"The world must not allow Russia to get away with disguising its assault on Aleppo with deceitful talk about humanitarian 'corridors.’ Be clear - these 'corridors' are not for getting aid in, but driving people out. The brutal message to our people is - 'leave or starve’," HNC member Bassma Kodmani said.
Privately, U.S. officials fear the Russian proposal masks the real intent of its Syrian ally, to separate boys and men from the rest of the population, claim they are terrorists and either imprison or execute them, "as Assad and his father have done repeatedly at least since 1982," said one official, discussing Washington's analysis on condition of anonymity.
"Why would you evacuate a city that you wanted to send humanitarian aid to?" asked a second official.
Ghaith Yaqout al-Murjan, an activist in Aleppo, told Reuters civilians were avoiding the corridors as they were still unsafe: "There are people who want to leave because they can no longer bear the shelling by helicopters, jets, barrel bombs. ... The rebels are not holding anyone if they want to leave."
"You are talking about the need to walk a kilometer in a battle where you are at risk of being hit from two sides."
The United Nations, which hopes to resume peace talks in August, has been circumspect since Russia announced the humanitarian operation, saying the proposal for safe corridors out could be helpful, but only if combined with humanitarian access for those who do not want to leave.
U.N. mediator Staffan de Mistura said there was "urgent need for improvement" in the plan, but that Moscow appeared to be open to suggestion.
Regular pauses for humanitarian access were necessary, he added, and the United Nations should be involved in managing any safe exit routes.
The International Committee of the Red Cross said safe corridors could only work if agreed by the warring parties, and there was no sign of any such agreement in Aleppo.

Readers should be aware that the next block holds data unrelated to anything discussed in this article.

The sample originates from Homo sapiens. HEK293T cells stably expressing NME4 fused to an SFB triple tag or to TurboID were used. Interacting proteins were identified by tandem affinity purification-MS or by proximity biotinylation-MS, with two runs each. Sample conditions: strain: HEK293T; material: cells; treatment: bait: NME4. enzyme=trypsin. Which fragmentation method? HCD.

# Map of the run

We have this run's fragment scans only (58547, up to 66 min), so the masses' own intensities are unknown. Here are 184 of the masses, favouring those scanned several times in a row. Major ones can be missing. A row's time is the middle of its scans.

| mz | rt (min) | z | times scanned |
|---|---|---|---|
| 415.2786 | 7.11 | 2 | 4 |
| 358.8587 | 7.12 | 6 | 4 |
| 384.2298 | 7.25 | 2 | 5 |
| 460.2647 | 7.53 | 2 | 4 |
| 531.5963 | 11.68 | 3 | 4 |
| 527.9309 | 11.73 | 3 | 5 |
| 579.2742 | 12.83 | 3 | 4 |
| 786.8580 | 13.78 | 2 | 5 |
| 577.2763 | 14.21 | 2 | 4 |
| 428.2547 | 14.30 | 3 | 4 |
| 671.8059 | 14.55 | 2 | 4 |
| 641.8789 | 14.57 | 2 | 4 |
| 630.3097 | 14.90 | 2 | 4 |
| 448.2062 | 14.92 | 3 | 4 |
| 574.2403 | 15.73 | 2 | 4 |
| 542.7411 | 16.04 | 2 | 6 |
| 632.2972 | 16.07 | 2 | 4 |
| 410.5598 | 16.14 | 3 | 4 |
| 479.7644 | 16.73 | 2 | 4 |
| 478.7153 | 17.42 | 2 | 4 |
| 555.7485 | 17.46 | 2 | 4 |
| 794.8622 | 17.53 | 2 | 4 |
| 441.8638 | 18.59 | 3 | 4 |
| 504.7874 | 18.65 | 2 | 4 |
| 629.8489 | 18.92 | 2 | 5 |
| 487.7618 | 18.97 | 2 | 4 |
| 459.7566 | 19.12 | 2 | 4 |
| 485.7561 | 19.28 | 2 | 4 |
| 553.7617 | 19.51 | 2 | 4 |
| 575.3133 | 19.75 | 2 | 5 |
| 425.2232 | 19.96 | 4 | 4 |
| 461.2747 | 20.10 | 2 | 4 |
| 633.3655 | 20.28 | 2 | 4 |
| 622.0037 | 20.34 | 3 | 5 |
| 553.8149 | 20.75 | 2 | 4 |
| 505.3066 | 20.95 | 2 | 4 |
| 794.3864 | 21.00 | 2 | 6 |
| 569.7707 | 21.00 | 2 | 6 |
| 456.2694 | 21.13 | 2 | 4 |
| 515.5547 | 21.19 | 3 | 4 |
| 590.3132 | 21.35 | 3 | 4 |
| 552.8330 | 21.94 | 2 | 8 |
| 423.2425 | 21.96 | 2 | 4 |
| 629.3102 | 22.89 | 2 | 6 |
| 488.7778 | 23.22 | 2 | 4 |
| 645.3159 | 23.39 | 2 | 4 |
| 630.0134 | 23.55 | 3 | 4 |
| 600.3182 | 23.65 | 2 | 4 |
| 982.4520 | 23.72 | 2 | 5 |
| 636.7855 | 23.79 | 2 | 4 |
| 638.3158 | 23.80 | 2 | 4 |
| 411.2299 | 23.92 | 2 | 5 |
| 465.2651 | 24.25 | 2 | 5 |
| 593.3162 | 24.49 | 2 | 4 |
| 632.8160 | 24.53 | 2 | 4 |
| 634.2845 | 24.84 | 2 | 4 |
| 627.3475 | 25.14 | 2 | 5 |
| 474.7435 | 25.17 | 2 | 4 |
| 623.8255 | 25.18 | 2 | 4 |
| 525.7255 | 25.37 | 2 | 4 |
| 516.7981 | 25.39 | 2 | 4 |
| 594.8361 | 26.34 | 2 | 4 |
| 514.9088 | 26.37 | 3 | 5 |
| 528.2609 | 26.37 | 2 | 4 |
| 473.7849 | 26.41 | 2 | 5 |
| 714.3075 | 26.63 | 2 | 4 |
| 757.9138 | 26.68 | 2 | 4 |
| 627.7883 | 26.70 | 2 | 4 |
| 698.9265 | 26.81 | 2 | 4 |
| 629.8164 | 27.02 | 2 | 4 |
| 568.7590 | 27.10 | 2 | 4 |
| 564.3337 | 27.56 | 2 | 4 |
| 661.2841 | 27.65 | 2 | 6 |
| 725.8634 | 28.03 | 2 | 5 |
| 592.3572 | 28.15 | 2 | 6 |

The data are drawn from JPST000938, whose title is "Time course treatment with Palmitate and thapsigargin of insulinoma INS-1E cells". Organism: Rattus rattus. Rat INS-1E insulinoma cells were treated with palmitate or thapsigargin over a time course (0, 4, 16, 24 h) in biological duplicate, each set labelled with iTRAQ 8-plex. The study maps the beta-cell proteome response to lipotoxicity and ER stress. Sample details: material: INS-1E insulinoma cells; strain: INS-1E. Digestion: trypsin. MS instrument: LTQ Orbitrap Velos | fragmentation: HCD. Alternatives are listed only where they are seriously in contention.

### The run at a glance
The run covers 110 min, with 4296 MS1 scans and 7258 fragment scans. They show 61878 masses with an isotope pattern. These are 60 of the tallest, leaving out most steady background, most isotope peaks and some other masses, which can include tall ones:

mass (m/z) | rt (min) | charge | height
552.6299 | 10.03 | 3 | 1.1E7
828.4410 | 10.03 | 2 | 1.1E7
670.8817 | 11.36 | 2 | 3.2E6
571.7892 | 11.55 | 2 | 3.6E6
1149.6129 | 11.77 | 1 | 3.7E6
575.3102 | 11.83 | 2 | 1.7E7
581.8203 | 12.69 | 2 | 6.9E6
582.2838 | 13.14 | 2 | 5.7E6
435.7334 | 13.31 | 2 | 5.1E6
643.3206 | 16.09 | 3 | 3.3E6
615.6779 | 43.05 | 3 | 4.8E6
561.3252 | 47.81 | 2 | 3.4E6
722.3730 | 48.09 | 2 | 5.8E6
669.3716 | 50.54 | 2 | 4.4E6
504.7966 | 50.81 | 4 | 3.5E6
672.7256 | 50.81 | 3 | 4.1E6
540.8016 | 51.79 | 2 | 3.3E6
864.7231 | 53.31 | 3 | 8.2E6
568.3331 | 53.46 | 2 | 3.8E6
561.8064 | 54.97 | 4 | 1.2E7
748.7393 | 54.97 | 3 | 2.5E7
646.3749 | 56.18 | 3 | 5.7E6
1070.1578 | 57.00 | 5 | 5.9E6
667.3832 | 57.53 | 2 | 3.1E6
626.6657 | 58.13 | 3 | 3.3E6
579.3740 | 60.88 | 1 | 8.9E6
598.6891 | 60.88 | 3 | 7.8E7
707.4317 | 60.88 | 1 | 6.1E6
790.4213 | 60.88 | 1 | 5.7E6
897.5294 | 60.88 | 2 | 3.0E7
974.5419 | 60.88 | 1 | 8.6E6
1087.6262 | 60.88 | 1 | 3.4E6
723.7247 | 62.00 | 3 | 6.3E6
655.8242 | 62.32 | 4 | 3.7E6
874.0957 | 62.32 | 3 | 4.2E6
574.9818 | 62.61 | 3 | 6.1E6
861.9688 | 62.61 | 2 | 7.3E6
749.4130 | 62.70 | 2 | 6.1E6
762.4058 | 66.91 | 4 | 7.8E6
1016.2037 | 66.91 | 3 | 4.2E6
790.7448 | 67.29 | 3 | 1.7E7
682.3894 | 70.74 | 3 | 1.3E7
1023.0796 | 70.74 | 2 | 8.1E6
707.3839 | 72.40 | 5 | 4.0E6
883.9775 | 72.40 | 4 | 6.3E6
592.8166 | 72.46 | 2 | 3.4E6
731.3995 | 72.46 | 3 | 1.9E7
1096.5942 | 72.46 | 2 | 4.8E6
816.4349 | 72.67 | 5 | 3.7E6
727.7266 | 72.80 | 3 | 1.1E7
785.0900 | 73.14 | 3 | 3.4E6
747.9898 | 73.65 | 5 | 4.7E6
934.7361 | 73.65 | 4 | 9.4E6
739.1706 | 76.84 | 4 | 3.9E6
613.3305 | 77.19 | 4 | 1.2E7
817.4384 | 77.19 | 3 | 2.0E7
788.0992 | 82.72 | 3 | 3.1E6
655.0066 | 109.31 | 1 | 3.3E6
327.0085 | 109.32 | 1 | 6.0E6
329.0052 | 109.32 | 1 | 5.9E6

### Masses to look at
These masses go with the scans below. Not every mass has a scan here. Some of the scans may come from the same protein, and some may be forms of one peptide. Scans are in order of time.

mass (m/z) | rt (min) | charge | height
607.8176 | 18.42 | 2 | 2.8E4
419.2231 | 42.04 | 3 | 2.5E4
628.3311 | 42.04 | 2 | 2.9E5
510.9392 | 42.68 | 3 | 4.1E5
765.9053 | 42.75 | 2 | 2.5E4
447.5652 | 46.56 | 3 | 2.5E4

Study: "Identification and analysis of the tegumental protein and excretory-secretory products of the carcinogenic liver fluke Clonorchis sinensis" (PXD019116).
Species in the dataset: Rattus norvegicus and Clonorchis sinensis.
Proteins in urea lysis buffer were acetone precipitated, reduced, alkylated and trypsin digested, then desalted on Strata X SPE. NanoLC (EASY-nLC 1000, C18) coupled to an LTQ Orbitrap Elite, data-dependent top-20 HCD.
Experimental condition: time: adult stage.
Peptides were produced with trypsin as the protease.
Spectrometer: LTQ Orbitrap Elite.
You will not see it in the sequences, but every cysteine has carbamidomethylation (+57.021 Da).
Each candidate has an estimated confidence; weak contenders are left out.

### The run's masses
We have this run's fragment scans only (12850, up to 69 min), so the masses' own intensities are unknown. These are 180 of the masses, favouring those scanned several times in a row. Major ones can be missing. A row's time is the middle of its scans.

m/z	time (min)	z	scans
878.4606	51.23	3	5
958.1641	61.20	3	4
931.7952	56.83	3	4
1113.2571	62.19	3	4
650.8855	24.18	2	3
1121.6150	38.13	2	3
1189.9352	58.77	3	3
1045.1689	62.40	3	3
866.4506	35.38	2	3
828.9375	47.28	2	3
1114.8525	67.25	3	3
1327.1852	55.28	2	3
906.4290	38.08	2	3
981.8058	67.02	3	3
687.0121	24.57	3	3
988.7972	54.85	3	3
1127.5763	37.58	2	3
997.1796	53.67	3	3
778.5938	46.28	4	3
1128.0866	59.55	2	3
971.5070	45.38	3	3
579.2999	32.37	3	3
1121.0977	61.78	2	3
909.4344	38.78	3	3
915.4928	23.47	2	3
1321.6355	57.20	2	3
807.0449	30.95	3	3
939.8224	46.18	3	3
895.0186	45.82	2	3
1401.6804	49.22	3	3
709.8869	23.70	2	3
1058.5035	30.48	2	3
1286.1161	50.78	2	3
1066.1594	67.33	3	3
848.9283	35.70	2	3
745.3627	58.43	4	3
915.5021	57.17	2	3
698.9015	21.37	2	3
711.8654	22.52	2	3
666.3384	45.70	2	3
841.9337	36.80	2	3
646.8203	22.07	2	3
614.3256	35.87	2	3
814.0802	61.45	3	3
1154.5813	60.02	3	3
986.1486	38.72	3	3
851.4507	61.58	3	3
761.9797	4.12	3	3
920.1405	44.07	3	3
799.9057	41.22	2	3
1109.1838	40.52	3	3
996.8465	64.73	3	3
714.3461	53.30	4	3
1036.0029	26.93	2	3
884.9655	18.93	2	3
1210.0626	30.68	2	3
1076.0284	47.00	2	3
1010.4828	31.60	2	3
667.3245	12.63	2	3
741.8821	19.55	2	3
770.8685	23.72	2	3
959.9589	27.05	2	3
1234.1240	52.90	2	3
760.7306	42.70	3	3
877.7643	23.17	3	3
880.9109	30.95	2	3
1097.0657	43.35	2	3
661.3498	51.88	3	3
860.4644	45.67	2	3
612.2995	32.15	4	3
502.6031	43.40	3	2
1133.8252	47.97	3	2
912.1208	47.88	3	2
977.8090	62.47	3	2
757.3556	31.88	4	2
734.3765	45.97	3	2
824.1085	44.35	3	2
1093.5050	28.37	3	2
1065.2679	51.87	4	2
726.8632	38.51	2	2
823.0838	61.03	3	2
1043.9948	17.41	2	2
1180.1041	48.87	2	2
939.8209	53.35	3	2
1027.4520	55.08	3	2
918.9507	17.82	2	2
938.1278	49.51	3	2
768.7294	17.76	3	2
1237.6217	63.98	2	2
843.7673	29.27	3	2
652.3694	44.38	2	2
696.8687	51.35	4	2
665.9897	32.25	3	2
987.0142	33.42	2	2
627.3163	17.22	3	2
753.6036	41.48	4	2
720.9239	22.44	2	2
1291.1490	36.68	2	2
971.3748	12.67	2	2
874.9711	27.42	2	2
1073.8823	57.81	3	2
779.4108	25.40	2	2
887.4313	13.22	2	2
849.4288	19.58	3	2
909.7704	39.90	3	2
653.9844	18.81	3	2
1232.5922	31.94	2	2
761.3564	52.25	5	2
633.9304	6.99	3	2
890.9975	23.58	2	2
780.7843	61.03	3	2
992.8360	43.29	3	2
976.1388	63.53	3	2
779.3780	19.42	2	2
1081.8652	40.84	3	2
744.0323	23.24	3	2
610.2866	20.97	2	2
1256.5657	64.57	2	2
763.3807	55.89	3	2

"The ICRC is not a big fan of humanitarian corridors, because it always runs the risk that there is the concept of safe areas, and everything outside those safe areas becomes an area of non-respect for international humanitarian law," ICRC Middle East regional head Robert Mardini told reporters in Geneva.
Aid agencies say civilians have been unable to leave through the safe corridors because of fighting, and that the situation inside the besieged city is becoming increasingly perilous.
Save the Children quoted a doctor describing dire conditions of constant bombardment and mass casualties inside the city.
"Imagine the emergency room in any of the field hospitals doesn’t have more than five or six beds, and when responding to a massacre they receive up to 30-40 injured at the same time," the doctor said in a statement released by the aid group.
At one bombing site, "a child less than 10 years old ran to me shouting 'sir, please put my arm back'. His left arm was amputated and he held it with his right hand. He was begging me to put it back, and this is only one of so many tragedies that we see."
Separately, Save the Children said one of its maternity hospitals had been bombed by government forces in Idlib, another province where there has been fighting since a ceasefire collapsed in May.
Additional reporting by Lisa Barrington in Beirut, Stephanie Nebehay in Geneva and John Walcott in Washington; Writing by Peter Graff; Editing by Peter Millership and Jonathan Oatis